Did you miss the fact we’re talking about a gameshow here? Run by a popular TV station in a country that’s 99% Muslim? A TV station aiming to make a splash with Muslim viewers who probably neither know nor care too much about these distinctions has clearly decided to go with glitz. The Jews would go to Jerusalem so the Christians need some other attractive destination, like Rome. They couldn’t offer them just a bus ticket to Fener. Once again – we’re talking TV gameshows here, not parish Holy Land tours.
    (more in next comment)

  • http://blogs.reuters.com/faithworld Tom Heneghan

    Still having problems uploading the second half of my comment.

  • http://blogs.reuters.com/faithworld Tom Heneghan

    (This is the second part of my comment. Please read the first half above)

    Before anybody suggests the post at least ended on a positive note towards Reuters, let’s check out the final drumroll before and after the last quote. “Meanwhile, the Reuters report does offer this insight … (my emphasis — read: ah, at least he got this right!). And then the kicker – “Ah, the religion beat. You can’t make this stuff up.”

    Well, Kanal T did say in a statement that it would send Christians to the Vatican. Our Istanbul bureau chief Daren Butler, who wrote this story, interviewed its chief executive Seyhan Soylu and she repeated this to him. “She also said that they were seeking a priest from the Vatican. There was no mention of them going to Jerusalem and no mention of Constantinople,” he told me in an email.

    Soylu also said the same thing to several Turkish newspapers, such as the centre-left Radikal and centre-right Sabah linked here. Just write “Vatikan” in your browser’s Find facility and the relevant section pops up

  • http://blogs.reuters.com/faithworld Tom Heneghan

    Attn editors: I haven’t finished responding to this post but the system does not accept the second half of my comment. Please let me know how I can file the rest of this.

  • http://www.tmatt.net tmatt

    TOM:

    Sure, send it to us with the story link on the site.

    But I have trouble understanding the real issue here. I still think that sending Byzantium people to Rome is funny.

    I said that I did not know if this was something that Reuters messed up — and still don’t know (see that Guardian comment back up at comment No. 1).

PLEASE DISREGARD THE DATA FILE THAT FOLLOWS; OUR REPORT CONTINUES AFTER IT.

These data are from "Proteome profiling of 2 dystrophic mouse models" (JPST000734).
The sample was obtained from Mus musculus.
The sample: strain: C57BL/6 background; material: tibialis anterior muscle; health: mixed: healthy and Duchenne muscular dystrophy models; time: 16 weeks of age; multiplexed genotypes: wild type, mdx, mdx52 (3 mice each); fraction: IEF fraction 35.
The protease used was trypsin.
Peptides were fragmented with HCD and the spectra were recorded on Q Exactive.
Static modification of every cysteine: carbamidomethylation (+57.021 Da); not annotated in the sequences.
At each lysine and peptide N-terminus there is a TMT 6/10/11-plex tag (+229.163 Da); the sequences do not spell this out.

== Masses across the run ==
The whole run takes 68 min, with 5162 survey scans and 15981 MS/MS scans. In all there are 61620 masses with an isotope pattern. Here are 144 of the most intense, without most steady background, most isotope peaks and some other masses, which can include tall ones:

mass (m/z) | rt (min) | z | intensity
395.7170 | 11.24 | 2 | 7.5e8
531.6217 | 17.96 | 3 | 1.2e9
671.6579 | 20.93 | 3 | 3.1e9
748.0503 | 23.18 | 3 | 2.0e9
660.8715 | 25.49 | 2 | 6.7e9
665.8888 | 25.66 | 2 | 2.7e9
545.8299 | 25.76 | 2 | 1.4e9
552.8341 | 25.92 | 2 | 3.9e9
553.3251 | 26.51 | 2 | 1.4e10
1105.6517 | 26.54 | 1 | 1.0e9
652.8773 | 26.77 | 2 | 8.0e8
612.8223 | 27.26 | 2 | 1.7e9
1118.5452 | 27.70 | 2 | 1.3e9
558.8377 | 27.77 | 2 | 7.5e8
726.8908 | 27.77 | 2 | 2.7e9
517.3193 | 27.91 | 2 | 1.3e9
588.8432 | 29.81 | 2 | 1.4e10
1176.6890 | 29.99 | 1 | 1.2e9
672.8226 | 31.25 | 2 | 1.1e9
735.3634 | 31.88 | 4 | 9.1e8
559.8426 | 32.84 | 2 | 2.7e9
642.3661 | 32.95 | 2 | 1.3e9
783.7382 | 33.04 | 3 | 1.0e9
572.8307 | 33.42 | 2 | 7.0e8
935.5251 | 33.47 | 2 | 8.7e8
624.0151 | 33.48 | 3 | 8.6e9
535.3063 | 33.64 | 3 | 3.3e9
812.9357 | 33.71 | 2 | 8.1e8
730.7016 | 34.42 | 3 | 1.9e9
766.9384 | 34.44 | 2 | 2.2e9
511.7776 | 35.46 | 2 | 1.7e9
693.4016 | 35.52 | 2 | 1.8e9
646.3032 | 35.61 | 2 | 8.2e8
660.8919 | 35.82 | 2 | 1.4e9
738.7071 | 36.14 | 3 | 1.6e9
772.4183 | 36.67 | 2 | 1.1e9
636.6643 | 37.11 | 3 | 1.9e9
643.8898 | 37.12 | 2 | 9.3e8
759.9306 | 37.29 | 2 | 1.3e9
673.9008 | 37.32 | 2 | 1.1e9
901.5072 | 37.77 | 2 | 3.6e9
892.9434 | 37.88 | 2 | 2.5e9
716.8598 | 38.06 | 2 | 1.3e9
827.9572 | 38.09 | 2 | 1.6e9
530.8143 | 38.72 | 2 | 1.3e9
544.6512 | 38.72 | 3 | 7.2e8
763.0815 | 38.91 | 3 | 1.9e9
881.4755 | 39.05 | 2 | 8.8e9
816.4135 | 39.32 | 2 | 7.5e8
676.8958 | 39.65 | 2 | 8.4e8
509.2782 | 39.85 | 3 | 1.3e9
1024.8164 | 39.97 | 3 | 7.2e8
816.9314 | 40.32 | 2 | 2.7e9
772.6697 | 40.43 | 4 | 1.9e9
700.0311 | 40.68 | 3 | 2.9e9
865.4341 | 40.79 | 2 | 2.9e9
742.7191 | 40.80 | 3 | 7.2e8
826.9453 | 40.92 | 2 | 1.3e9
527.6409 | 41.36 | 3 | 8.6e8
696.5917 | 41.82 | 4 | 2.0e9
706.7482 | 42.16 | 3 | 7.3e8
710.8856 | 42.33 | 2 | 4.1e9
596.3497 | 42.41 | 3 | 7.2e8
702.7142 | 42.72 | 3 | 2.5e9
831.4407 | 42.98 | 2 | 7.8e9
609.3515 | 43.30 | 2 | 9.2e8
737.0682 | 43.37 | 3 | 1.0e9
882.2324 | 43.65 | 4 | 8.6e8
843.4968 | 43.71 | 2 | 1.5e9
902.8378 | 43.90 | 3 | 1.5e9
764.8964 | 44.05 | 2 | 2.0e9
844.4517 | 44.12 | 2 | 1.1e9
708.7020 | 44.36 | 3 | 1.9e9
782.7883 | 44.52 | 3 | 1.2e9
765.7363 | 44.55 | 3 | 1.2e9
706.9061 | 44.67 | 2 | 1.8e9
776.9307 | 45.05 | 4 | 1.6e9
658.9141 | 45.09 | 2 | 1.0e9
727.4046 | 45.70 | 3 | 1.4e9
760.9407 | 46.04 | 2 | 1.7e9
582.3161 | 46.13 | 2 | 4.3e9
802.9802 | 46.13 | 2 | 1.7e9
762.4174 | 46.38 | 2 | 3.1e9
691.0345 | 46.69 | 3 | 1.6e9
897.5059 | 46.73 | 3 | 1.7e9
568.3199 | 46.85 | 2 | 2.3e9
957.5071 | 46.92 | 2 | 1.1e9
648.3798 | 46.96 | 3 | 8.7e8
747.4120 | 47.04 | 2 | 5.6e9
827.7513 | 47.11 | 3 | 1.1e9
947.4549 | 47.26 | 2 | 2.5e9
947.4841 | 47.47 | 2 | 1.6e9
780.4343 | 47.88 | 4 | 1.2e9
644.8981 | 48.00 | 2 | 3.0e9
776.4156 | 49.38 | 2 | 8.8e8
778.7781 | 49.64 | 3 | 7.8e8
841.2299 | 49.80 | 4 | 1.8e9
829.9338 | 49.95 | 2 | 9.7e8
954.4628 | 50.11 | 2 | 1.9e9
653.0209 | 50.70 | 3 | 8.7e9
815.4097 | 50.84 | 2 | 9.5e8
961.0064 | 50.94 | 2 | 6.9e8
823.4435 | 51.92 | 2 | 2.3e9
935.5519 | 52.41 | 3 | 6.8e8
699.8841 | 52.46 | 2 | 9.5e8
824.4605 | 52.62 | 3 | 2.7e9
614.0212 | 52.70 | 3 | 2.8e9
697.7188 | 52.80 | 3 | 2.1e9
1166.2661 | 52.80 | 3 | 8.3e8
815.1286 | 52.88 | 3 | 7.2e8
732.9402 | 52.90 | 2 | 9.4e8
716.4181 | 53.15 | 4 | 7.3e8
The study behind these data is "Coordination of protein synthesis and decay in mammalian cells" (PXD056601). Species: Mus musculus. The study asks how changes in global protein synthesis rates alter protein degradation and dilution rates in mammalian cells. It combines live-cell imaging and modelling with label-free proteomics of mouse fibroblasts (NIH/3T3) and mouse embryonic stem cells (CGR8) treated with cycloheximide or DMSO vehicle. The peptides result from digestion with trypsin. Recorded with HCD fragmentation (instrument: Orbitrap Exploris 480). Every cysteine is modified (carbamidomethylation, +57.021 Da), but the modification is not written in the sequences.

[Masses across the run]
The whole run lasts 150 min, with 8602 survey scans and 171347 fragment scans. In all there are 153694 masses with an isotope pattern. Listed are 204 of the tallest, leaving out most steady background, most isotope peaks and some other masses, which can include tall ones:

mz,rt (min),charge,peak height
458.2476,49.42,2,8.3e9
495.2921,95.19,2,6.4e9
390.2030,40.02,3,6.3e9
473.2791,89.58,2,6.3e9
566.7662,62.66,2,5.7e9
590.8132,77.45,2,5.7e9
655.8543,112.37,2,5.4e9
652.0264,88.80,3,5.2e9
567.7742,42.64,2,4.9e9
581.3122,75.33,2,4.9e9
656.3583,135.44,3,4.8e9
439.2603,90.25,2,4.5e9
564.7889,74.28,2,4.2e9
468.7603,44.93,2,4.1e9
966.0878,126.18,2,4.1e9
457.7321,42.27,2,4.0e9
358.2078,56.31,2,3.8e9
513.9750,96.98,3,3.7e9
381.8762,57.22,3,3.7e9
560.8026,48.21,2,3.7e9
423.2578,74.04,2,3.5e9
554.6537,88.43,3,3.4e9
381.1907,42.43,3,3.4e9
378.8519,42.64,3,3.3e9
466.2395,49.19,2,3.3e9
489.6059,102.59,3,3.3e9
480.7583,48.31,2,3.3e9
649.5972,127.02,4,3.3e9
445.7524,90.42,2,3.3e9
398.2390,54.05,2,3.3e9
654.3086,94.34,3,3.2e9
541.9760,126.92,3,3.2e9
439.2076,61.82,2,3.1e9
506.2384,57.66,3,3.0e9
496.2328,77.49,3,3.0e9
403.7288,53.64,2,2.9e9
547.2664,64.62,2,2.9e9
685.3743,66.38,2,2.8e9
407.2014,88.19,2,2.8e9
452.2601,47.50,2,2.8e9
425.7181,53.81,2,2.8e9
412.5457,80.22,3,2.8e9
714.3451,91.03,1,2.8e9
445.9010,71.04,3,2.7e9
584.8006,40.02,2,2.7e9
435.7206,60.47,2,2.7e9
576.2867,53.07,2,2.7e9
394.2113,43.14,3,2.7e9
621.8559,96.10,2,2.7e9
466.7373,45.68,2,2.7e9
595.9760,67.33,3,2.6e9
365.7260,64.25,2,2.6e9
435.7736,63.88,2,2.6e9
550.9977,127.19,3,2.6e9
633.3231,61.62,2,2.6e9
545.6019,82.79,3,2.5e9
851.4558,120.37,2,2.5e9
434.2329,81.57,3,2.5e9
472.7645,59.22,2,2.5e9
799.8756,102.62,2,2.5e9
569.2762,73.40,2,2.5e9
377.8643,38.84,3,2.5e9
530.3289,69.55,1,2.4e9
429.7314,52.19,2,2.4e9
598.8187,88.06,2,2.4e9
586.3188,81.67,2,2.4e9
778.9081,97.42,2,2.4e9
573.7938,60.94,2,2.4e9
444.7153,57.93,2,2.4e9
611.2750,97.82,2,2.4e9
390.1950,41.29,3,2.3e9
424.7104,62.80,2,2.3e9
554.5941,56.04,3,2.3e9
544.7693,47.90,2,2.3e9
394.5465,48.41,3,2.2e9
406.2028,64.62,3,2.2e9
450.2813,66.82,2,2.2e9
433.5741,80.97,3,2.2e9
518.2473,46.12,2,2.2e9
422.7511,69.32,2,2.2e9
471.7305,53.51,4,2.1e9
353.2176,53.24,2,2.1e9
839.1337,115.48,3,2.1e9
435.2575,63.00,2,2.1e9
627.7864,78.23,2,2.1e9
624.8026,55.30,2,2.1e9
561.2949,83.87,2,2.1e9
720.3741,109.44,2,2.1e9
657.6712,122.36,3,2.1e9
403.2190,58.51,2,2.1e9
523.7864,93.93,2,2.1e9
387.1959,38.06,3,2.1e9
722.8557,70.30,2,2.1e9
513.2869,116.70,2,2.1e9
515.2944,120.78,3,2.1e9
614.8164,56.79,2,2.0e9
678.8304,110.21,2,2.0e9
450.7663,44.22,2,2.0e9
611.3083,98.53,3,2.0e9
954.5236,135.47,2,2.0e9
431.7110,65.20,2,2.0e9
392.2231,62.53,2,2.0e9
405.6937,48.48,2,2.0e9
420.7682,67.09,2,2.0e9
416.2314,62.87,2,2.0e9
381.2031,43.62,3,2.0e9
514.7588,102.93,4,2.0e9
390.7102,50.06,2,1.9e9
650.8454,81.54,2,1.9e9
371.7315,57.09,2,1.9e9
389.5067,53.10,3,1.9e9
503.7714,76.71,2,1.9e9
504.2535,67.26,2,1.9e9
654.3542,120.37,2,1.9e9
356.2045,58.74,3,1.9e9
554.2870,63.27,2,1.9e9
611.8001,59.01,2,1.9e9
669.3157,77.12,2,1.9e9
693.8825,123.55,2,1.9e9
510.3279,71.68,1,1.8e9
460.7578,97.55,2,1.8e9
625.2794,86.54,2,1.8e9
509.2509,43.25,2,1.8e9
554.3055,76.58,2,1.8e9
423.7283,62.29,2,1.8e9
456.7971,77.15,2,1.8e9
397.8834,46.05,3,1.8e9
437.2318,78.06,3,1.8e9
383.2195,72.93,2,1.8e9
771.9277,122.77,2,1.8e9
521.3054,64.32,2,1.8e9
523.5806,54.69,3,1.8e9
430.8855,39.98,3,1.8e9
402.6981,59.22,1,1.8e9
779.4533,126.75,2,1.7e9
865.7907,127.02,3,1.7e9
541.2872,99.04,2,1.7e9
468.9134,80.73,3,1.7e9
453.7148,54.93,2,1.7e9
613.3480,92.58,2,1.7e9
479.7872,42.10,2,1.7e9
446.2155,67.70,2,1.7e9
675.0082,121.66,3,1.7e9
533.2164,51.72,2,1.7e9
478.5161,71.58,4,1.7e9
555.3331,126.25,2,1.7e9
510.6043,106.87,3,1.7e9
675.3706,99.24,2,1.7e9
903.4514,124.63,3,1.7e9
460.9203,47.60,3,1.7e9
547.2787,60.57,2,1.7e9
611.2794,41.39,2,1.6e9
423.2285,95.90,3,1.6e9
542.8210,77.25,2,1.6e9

I said that this might have, in fact, been something the Turkish TV people did and then Reuters simply reported it.

    That’s what I get for trying to write a rather light-hearted post, I guess, about an strange idea linked to a gameshow.

    P.S. Just found your 19 attempts to submit the post. I have no idea why they went into spam. I approved the first one.

    I am sorry that you were offended. At the same time, I stand by my post as written.

  • http://www.tmatt.net tmatt

    BTW, for those still reading this thread…

    An interesting note on an Orthodox news and commentary site. It appears that there are now more RUSSIAN Orthodox believers in Istanbul than there are ethnically GREEK Orthodox believers in the ancient capital city of Eastern Orthodoxy. That raises some interesting issues.

    Click here: http://www.ocanews.org/news/Updates7.7.09.html

    Then scroll down an item or two.

  • http://blogs.reuters.com/faithworld Tom Heneghan

    tmatt, there are ways of saying one thing and implying another, and you used a few of them here to ridicule this story and its author. You wrote “It could be that the story is completely accurate …” and then added a link to a Disney film about miracles. In other words, you think it would be a miracle if this story is true. If this is your idea of a joke, it’s a joke too far. I’ve been reading your posts for quite a while now and think I know pretty well when you are trashing something.

    It’s not good enough to try to shrug this off by saying after that fact that, well, you know, it was a light-hearted post, come on guys, you understand… This post pulls out the stops to ridicule this story when there is no grounds to do that. The second half of my comment gives Daren Butler’s of this. As I said above, I could not upload it despite repeated attempts, so saying “Sure, send it to us with the story link on the site” doesn’t help.

    I’ve emailed the second half to you and hope to see it posted here soon.

  • http://blogs.reuters.com/faithworld Tom Heneghan

    tmatt, that comment number 13 was cut off before the end. You can see from the others that there is more there. Please post that too.

  • http://www.tmatt.net tmatt

    I was not ridiculing the story. That was not my aim. I was trying to have fun with what I thought was a strange idea — from somewhere.

    I have already posted the second half of your email.

    Sending us the story through the direct link — as opposed to the comments page — would have worked.

    Again, I was making fun of the idea, that made it into print from somewhere, that it made sense to send Christians from Byzantium to Rome.

    And again, I stand by my post as written.

  • http://www.tmatt.net tmatt

    The other comments are now gone, Tom.

    I simply clicked APPROVE on that first version of Part II and thought it would post, as was. It should have.

    Try again, or use the SUBMIT button as I recommended.

    http://www.getreligion.org/?page_id=4211

  • http://blogs.reuters.com/faithworld Tom Heneghan

    The last part of the comment which you have not posted is copied below. I submitted it before and emailed it to you. Here it is: